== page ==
TABLE 1: Pharmacokinetic Parameter Estimates for Mefenamic
|PK Parameters|| Normal Healthy Adults
|Oral clearance (L/hr)||21.23||38|
|Apparent volume of distribution; Vz/F (L/kg)||1.06||60|
|Half-life; t ½ (hrs)||2 to 4||NA|
Ponstel (mefenamic acid) has not been adequately investigated in pediatric patients less than 14 years of age. A study in 17 preterm infants administered 2 mg/kg indicated that the half-life was about five times as long as adults, consistent with the low activity of metabolic enzymes in newborn infants. The mean Cmax in this study was 4 mcg/mL (range 2.9-6.1). The mean time to maximum concentration (Tmax) was 8 hours (range 2-18 hrs).11
Pharmacokinetic differences due to race have not been identified.
Mefenamic acid pharmacokinetics have not been studied in patients with hepatic dysfunction. As hepatic metabolism is a significant pathway of mefenamic acid elimination, patients with acute and chronic hepatic disease may require reduced doses of Ponstel (mefenamic acid) compared to patients with normal hepatic function.
Mefenamic acid pharmacokinetics have not been investigated in subjects with renal insufficiency. Given that mefenamic acid, its metabolites and conjugates are primarily excreted by the kidneys, the potential exists for mefenamic acid metabolites to accumulate. Ponstel (mefenamic acid) should not be administered to patients with preexisting renal disease or in patients with significantly impaired renal function.
In controlled, double-blind, clinical trials, Ponstel (mefenamic acid) was evaluated for the treatment of primary spasmodic dysmenorrhea. The parameters used in determining efficacy included pain assessment by both patient and investigator; the need for concurrent analgesic medication; and evaluation of change in frequency and severity of symptoms characteristic of spasmodic dysmenorrhea. Patients received either Ponstel (mefenamic acid) , 500 mg (2 capsules) as an initial dose of 250 mg every 6 hours, or placebo at onset of bleeding or of pain, whichever began first. After three menstrual cycles, patients were crossed over to the alternate treatment for an additional three cycles. Ponstel (mefenamic acid) was significantly superior to placebo in all parameters, and both treatments (drug and placebo) were equally tolerated.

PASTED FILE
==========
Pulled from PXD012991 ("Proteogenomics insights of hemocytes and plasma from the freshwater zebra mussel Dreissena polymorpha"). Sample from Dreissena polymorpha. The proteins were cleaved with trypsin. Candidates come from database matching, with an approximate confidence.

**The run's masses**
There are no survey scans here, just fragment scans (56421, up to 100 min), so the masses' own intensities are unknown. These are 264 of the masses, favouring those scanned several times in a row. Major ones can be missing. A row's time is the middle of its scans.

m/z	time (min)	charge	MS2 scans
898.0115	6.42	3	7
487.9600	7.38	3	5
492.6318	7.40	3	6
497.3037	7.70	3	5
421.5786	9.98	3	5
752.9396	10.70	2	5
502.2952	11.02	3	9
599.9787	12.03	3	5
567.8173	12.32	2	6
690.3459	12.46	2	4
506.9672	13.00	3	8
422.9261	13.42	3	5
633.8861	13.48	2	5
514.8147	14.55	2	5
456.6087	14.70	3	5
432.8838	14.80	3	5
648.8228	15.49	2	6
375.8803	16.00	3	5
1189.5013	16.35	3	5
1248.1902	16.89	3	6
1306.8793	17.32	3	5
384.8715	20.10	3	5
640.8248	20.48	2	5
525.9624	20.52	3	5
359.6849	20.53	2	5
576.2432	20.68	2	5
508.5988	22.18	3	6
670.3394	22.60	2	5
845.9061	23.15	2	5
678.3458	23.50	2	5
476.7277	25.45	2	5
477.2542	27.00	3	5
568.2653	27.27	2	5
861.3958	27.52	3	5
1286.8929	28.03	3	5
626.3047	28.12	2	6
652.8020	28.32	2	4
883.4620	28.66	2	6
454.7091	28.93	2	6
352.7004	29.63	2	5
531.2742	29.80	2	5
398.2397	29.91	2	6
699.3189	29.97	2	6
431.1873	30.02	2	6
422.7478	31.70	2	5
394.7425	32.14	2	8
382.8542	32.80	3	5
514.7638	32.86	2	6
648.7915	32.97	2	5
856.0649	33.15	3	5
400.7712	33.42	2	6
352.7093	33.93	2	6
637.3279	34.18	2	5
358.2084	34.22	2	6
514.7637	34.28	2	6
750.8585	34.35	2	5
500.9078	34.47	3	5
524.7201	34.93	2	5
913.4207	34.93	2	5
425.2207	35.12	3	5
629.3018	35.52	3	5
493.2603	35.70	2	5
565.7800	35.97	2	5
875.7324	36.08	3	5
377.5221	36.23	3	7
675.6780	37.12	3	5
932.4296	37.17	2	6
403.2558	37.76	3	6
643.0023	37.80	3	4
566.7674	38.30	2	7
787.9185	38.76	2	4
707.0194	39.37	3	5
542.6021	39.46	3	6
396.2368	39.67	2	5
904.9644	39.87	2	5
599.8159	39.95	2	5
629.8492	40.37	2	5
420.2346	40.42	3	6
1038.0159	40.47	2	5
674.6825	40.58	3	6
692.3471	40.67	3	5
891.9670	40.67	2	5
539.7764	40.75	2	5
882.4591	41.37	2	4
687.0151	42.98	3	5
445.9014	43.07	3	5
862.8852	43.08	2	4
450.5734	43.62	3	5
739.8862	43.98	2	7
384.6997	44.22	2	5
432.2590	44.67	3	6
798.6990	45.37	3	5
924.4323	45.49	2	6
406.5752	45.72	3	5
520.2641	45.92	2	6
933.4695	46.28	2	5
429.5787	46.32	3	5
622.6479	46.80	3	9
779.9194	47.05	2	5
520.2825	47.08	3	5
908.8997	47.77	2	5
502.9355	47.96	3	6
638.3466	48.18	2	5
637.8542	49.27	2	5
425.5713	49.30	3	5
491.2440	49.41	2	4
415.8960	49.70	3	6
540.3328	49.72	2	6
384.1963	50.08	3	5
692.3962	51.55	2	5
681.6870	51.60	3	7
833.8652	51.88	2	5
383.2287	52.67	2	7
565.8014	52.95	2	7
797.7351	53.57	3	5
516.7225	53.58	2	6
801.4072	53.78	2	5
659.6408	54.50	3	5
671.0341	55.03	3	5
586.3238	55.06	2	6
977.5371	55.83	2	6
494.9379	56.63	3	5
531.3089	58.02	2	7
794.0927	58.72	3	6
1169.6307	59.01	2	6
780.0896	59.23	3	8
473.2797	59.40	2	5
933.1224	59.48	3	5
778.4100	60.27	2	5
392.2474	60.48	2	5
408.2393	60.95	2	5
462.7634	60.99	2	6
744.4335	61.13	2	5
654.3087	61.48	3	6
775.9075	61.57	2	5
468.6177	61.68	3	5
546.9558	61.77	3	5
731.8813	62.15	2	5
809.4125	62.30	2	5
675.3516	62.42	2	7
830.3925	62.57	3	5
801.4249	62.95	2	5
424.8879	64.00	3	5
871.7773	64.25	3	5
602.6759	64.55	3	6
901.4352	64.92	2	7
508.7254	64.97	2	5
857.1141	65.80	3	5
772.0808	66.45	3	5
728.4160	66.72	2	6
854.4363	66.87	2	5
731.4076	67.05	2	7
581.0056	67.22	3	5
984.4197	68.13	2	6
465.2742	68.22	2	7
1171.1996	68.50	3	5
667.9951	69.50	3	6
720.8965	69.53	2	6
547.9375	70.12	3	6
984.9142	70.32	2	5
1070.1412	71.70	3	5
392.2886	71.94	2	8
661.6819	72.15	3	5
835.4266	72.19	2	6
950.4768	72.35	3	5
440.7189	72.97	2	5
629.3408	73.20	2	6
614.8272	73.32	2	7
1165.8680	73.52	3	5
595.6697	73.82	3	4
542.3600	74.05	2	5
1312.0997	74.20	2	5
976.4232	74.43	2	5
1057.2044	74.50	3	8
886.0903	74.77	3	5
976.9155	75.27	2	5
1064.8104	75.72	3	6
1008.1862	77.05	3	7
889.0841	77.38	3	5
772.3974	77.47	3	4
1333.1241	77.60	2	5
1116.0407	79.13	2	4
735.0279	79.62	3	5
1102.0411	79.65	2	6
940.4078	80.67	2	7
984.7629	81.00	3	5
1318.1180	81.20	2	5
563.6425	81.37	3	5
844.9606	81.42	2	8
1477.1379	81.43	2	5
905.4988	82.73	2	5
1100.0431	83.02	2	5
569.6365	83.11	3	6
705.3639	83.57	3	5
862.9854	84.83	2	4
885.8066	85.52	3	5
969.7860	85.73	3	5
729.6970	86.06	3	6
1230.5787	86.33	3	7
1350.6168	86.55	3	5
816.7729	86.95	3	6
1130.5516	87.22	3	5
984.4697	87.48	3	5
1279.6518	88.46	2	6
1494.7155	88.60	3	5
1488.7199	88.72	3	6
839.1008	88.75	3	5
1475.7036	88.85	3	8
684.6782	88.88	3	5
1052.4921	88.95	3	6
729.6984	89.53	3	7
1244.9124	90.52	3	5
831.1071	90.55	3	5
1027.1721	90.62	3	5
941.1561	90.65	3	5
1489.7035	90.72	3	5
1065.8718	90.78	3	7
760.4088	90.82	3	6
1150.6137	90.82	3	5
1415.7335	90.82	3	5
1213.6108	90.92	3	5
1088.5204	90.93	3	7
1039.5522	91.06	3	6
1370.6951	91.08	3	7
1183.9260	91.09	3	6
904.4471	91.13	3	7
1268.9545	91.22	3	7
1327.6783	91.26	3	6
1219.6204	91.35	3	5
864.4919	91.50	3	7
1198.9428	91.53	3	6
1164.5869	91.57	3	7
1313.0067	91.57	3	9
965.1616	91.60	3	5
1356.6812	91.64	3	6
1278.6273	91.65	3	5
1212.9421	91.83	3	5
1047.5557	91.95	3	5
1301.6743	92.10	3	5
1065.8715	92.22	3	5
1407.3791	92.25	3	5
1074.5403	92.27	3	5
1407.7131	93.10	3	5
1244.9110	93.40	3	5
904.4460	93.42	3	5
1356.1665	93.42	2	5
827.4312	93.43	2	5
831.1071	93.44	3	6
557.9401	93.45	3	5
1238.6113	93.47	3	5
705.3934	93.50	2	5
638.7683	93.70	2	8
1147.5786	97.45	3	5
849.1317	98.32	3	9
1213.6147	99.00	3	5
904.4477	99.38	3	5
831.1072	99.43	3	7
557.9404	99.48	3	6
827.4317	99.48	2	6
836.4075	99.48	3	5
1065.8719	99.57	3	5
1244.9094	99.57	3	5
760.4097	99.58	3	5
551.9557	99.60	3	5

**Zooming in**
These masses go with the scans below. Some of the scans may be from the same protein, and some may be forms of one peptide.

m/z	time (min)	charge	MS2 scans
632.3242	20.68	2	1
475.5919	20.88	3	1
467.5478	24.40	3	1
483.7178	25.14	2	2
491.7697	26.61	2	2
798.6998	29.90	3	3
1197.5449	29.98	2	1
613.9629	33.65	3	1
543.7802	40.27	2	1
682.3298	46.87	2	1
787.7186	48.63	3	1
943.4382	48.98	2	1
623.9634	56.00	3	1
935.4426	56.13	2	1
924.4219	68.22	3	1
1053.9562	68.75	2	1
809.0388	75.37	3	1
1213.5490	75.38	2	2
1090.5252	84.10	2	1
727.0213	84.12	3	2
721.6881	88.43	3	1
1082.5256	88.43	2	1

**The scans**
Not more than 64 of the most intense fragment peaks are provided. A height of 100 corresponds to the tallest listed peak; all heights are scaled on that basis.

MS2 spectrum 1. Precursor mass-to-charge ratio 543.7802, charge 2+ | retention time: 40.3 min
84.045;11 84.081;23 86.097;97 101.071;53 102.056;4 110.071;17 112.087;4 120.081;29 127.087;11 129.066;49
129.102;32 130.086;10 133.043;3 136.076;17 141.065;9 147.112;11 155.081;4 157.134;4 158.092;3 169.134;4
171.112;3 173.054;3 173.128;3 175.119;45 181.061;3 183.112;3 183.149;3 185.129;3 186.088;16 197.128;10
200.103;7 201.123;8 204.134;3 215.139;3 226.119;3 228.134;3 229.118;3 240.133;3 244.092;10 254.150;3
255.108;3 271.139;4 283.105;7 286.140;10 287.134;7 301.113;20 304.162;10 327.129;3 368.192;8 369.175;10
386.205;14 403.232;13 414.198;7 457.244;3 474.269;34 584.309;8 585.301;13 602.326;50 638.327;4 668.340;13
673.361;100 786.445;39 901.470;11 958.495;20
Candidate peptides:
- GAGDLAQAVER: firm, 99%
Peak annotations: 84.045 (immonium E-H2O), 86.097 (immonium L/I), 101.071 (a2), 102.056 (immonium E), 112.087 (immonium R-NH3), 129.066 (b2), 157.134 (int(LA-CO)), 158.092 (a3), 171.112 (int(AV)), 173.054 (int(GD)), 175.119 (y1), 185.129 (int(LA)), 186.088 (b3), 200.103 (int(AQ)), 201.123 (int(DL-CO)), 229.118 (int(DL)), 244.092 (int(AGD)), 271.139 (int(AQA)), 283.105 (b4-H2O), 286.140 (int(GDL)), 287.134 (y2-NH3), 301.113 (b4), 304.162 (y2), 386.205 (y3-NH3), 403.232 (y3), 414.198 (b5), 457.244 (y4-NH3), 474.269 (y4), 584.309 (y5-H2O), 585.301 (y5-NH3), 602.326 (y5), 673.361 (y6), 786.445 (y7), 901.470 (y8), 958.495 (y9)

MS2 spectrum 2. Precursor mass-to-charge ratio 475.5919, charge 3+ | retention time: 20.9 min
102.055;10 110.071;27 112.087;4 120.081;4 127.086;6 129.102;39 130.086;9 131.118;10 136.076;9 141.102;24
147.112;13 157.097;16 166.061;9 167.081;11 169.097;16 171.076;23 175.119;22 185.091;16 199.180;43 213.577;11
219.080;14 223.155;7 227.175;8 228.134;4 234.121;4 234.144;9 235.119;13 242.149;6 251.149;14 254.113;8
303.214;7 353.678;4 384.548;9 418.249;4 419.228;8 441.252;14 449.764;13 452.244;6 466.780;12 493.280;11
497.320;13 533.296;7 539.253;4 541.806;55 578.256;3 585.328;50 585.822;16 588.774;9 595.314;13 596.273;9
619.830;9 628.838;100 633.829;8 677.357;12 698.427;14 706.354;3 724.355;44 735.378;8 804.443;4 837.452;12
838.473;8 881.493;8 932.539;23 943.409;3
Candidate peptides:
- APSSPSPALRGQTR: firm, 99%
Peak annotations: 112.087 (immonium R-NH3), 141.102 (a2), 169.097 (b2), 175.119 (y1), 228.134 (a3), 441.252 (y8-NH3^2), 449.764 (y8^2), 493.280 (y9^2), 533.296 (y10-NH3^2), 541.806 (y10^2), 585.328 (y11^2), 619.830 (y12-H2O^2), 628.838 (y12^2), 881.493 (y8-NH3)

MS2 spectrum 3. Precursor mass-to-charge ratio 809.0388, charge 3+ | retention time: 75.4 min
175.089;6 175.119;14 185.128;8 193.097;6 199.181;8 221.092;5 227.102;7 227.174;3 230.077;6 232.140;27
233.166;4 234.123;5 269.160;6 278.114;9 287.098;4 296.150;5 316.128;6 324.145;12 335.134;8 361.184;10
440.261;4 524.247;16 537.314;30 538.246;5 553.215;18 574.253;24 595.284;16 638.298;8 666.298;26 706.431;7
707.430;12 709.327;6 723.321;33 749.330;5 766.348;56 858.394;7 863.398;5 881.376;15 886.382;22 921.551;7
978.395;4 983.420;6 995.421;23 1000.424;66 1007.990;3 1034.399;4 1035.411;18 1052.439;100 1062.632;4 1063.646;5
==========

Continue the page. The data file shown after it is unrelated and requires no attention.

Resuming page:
1. Neuvonen PJ, Kivisto KT: Enhancement of drug absorption by antacids. An unrecognized drug interaction. Clin Pharmacokinet. 27:120-8, Aug 1994.
2. Tall AR, Mistilits SP: Studies on Ponstan (mefenamic acid): I. Gastro-intestinal blood loss; II. Absorption and excretion of a new formulation. J Int Med Res (UK). 1975, 3 (3) p176-82.
3. Winder CV, Kaump DH, Glazko et al: Experimental observations of flufenamic, mefenamic, and meclofenamic acids. AnnPhys Med (Eng), Suppl p7-49.1967.
9. Champion GD, Graham GG: Pharmacokinetics of non-steroidal anti-inflammatory agents. Aust NZ J Med. 8 (Supp 1): 94-100, Jun 1978.
10. McGurk KA, Remmel RP, Hosagrahara VP, Tosh D, Burchell B: Reactivity of mefenamic acid 1-o- acyl glucuronide with proteins in vitro and ex vivo. Drug Metab Dispos. Aug 1996, 24 (8) p842-9.
11. Ito K, Niida Y, Sato J et al: Pharmacokinetics of mefenamic acid in preterm infants with patent ductus arteriosus. Acta Paediatr JPN. 36 (4): 387-91, 1994.
Last reviewed on RxList: 3/25/2008
This monograph has been modified to include the generic and brand name in many instances.